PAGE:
Coach Bryant’s greatest legacy?
By Delbert Reed
What is Coach Paul “Bear” Bryant’s greatest legacy?
That question is asked often, and those who knew him best find it difficult to choose a single facet of Bryant’s long and outstanding career as a winning football coach, folk hero, teacher, counselor, father figure to his players, grandfather figure to the children of his former players and a memorable example of achievement and excellence in life.
Bryant was all of this and more, and his memory and influence loom almost as large today, more than 30 years after his death on January 26, 1983, as he did in life.
There are daily reminders of Bryant in and throughout the of campus, where you will find , , the , the , Paul W. Bryant Hall and his slightly larger-than-life bronze statue standing watch along Champions Walk near the north entrance to Bryant-Denny Stadium.
His photograph decorates the walls of offices, homes, restaurants and sports bars throughout the state and beyond. Replicas of the famous hounds-tooth hats he often wore are still popular accessories on football game days and remind everyone of “The Bear.”
As an additional reminder of Bryant’s lasting impact on football at the of and throughout the nation, the is planning a 2013 season-long celebration to commemorate the 100th anniversary of Bryant’s birth on September 11, 1913.
Many of Bryant’s NCAA records, including six national championships, 15 conference championships, 29 bowl teams, 24 consecutive bowl teams, 15 bowl wins, Southeastern Conference Coach of the Year ten times and national Coach of the Year three times, still stand today as proof of his legendary coaching career. In addition, many of his former players still serve the sport prominently and successfully as testament to his legacy as a coach and mentor.
Few football fans need to be reminded that Bryant’s successors as head coach at have all been measured against his standards, and most know that the award presented to the nation’s outstanding college coach each year is named the Paul W. Bryant Award in his honor.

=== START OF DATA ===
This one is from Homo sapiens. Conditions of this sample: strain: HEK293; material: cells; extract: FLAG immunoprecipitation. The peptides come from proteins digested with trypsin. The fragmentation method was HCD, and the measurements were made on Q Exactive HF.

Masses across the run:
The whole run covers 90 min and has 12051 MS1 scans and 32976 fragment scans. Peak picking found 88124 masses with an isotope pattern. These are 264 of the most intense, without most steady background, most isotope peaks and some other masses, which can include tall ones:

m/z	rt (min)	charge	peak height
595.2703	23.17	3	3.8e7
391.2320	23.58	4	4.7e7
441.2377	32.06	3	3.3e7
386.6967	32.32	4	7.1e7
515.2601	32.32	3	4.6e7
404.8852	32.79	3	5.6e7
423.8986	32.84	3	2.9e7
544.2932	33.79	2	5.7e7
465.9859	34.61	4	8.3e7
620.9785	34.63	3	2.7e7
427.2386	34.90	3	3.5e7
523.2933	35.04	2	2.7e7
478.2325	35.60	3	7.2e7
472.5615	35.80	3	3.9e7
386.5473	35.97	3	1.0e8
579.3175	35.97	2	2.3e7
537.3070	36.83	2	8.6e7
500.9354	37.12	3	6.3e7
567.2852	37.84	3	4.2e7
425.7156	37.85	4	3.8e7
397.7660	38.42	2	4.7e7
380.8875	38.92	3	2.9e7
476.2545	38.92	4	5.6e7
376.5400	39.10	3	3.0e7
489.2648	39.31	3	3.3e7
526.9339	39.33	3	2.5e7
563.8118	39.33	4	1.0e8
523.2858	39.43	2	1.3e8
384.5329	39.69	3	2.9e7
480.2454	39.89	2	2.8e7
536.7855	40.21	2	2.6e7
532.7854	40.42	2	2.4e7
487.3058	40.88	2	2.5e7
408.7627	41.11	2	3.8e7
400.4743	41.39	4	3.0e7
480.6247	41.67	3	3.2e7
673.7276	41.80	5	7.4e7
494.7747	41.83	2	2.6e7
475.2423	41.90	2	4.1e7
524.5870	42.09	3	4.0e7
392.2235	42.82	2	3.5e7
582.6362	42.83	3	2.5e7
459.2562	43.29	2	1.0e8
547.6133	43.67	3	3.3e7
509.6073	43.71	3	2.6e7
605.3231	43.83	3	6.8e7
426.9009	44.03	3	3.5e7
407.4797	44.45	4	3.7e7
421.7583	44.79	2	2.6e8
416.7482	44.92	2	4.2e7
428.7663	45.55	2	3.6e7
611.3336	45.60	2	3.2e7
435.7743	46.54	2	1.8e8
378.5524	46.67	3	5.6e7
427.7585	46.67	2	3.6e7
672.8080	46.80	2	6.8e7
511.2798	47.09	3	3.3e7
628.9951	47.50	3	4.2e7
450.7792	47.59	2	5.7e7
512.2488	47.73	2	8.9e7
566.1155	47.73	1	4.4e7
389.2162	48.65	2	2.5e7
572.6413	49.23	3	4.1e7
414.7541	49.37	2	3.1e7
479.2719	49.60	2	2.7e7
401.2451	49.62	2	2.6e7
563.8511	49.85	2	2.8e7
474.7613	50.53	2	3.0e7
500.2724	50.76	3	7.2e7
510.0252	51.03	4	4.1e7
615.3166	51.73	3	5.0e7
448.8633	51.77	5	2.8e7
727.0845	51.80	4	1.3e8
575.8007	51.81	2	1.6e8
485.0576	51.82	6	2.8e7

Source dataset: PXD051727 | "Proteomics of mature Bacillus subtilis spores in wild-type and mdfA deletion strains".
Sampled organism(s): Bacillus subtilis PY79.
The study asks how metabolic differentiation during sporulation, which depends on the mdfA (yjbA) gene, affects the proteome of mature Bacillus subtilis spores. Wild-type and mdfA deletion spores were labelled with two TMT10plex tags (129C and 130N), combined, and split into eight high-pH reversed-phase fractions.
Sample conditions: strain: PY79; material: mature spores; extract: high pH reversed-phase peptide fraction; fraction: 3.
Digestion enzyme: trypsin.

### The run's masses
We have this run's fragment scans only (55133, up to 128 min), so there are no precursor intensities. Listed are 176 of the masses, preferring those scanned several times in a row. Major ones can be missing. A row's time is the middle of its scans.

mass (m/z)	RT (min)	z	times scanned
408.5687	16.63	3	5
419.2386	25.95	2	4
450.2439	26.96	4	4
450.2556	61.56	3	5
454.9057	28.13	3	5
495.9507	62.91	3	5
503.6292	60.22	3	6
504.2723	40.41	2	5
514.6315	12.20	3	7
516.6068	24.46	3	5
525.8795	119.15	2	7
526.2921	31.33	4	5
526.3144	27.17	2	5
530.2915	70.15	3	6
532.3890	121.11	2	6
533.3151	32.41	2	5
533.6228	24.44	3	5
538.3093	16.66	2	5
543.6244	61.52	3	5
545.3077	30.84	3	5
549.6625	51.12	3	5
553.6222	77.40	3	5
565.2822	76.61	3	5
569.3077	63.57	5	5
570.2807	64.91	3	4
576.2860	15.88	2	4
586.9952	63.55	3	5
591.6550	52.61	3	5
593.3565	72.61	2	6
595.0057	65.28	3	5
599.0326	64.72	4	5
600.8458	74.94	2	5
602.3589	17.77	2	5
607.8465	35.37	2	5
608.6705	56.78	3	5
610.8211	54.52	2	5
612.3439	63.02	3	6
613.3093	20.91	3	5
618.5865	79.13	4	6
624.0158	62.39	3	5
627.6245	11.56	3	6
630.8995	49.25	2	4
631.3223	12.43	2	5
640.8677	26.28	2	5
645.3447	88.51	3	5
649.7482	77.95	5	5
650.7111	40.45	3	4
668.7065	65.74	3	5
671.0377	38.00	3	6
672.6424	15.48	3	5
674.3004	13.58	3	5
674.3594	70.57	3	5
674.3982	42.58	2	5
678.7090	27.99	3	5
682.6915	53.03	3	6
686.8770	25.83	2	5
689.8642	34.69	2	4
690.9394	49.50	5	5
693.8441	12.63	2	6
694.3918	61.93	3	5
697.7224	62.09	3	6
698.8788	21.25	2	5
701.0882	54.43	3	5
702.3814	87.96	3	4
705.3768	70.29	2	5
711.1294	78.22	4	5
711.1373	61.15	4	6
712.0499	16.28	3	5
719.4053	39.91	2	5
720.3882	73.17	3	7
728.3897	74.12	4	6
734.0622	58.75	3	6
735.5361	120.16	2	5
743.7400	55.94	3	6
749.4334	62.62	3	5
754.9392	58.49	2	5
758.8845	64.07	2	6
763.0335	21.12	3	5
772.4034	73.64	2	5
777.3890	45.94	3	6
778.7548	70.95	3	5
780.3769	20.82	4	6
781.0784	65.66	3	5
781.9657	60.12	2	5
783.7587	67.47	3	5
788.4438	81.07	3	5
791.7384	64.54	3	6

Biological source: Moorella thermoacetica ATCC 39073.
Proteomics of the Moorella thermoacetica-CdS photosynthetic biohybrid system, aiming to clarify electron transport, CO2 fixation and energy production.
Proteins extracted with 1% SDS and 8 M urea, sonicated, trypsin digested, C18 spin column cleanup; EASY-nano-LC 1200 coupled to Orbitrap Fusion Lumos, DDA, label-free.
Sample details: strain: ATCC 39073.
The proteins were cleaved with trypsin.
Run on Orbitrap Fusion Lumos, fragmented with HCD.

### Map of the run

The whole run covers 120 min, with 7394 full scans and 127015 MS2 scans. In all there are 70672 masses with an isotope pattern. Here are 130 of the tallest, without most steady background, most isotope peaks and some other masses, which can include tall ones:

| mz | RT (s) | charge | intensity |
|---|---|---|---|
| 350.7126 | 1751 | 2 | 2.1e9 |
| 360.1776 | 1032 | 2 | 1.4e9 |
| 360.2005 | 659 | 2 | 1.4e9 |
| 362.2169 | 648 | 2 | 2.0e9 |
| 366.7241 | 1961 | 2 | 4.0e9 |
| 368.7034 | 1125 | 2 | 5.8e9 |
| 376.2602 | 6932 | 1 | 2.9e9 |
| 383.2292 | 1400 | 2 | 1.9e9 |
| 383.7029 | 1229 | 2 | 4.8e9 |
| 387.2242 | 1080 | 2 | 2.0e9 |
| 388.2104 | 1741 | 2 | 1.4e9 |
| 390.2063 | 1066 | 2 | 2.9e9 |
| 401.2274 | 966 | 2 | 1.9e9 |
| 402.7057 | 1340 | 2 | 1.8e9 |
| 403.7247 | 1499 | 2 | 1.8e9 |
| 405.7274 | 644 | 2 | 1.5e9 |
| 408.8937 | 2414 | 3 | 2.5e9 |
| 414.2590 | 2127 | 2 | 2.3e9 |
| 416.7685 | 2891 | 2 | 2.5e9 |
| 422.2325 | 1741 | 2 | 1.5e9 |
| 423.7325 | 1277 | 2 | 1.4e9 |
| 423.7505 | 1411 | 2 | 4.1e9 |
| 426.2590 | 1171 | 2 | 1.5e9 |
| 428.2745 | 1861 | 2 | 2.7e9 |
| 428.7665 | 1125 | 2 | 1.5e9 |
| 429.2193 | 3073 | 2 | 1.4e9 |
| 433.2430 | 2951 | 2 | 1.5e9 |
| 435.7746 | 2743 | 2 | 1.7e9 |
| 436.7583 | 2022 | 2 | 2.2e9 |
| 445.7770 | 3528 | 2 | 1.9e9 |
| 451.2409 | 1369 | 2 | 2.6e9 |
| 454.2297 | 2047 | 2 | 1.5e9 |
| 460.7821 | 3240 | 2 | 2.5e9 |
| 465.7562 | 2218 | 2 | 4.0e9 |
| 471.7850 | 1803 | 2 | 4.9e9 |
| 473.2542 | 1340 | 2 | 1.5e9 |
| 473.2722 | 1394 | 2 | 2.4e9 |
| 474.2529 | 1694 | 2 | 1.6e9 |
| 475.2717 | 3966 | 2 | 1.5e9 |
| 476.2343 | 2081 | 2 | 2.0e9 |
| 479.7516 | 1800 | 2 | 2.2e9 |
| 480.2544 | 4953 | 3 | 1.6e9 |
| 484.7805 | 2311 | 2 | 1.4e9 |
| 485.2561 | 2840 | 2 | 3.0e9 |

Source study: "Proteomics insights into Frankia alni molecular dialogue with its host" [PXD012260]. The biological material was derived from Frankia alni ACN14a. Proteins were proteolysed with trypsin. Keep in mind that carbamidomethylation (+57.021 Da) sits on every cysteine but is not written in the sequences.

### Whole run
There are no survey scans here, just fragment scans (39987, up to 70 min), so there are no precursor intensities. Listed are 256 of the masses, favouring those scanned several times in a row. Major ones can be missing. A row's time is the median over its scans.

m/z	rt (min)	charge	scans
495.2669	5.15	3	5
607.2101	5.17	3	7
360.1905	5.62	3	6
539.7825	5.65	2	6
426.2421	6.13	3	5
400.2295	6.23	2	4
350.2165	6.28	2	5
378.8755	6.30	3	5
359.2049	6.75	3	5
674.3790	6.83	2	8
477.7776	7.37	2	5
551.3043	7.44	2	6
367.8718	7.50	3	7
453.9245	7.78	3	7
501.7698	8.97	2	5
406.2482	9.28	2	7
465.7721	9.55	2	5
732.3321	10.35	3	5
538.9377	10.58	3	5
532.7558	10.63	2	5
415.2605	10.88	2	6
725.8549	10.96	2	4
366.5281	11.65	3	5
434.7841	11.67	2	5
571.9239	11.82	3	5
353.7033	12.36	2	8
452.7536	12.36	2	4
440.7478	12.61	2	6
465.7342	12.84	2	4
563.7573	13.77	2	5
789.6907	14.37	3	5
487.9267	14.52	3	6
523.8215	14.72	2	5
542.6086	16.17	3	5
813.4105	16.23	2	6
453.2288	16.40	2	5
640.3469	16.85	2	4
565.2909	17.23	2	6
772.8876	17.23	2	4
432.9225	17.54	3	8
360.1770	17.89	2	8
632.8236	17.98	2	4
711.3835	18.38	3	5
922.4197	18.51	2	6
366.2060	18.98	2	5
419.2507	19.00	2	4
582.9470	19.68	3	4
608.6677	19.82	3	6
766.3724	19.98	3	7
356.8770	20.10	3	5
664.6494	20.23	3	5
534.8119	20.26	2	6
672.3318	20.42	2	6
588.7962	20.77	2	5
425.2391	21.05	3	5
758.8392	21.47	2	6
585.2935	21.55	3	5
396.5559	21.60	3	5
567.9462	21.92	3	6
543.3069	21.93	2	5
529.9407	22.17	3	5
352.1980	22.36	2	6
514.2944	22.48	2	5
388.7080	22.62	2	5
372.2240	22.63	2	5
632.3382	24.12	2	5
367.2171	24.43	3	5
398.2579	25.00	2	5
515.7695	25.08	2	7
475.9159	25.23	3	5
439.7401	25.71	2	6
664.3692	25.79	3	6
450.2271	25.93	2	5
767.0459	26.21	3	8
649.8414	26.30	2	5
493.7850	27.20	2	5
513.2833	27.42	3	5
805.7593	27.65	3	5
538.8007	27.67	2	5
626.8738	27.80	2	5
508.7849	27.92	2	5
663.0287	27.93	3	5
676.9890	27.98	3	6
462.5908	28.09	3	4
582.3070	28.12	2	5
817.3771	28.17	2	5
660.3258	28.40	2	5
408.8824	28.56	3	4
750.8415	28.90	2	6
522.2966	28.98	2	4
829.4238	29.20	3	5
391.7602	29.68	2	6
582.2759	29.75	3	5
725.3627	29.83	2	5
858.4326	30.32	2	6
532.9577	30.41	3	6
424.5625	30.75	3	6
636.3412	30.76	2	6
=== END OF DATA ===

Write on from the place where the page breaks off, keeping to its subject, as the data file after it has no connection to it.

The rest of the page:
Fifty four of Bryant’s former pupils have become head coaches at the college or professional level, placing him far ahead of his nearest rivals in that category and serving as testimony that many who played for him were inspired if not “called” to follow in his footsteps. Four of those—Howard Schnellenberger ( 1983), Paul Dietzel (LSU 1958), Danny Ford (Clemson 1981) and Gene Stallings ( 1992)—went on to win national championships. Four others (Mike Riley, ; Joey Jones, South Alabama; Bruce Arians, Phoenix Cardinals, and E. J. Junior, ) are still serving as head coaches in 2013.
As great as he was as a football coach, Bryant’s vision reached far beyond the goalposts, and that vision continues to help his former players and the sons and daughters of his former players even today. Bryant quietly established a scholarship program to benefit the children of his former players and more than 1,000 of those children have attended the with tuition assistance from the Bryant scholarship.
The idea for a scholarship program for the children of his players is more typical of Bryant than many fans realize. He truly cared about the long-term success of his players and went to great lengths to assist them in life after football, as scores will testify. The primary reason that 54 of his former players became head coaches is simply because he helped most of them get started in the profession, including often giving them a start on his own staff and making calls to recommend graduates to other head coaches.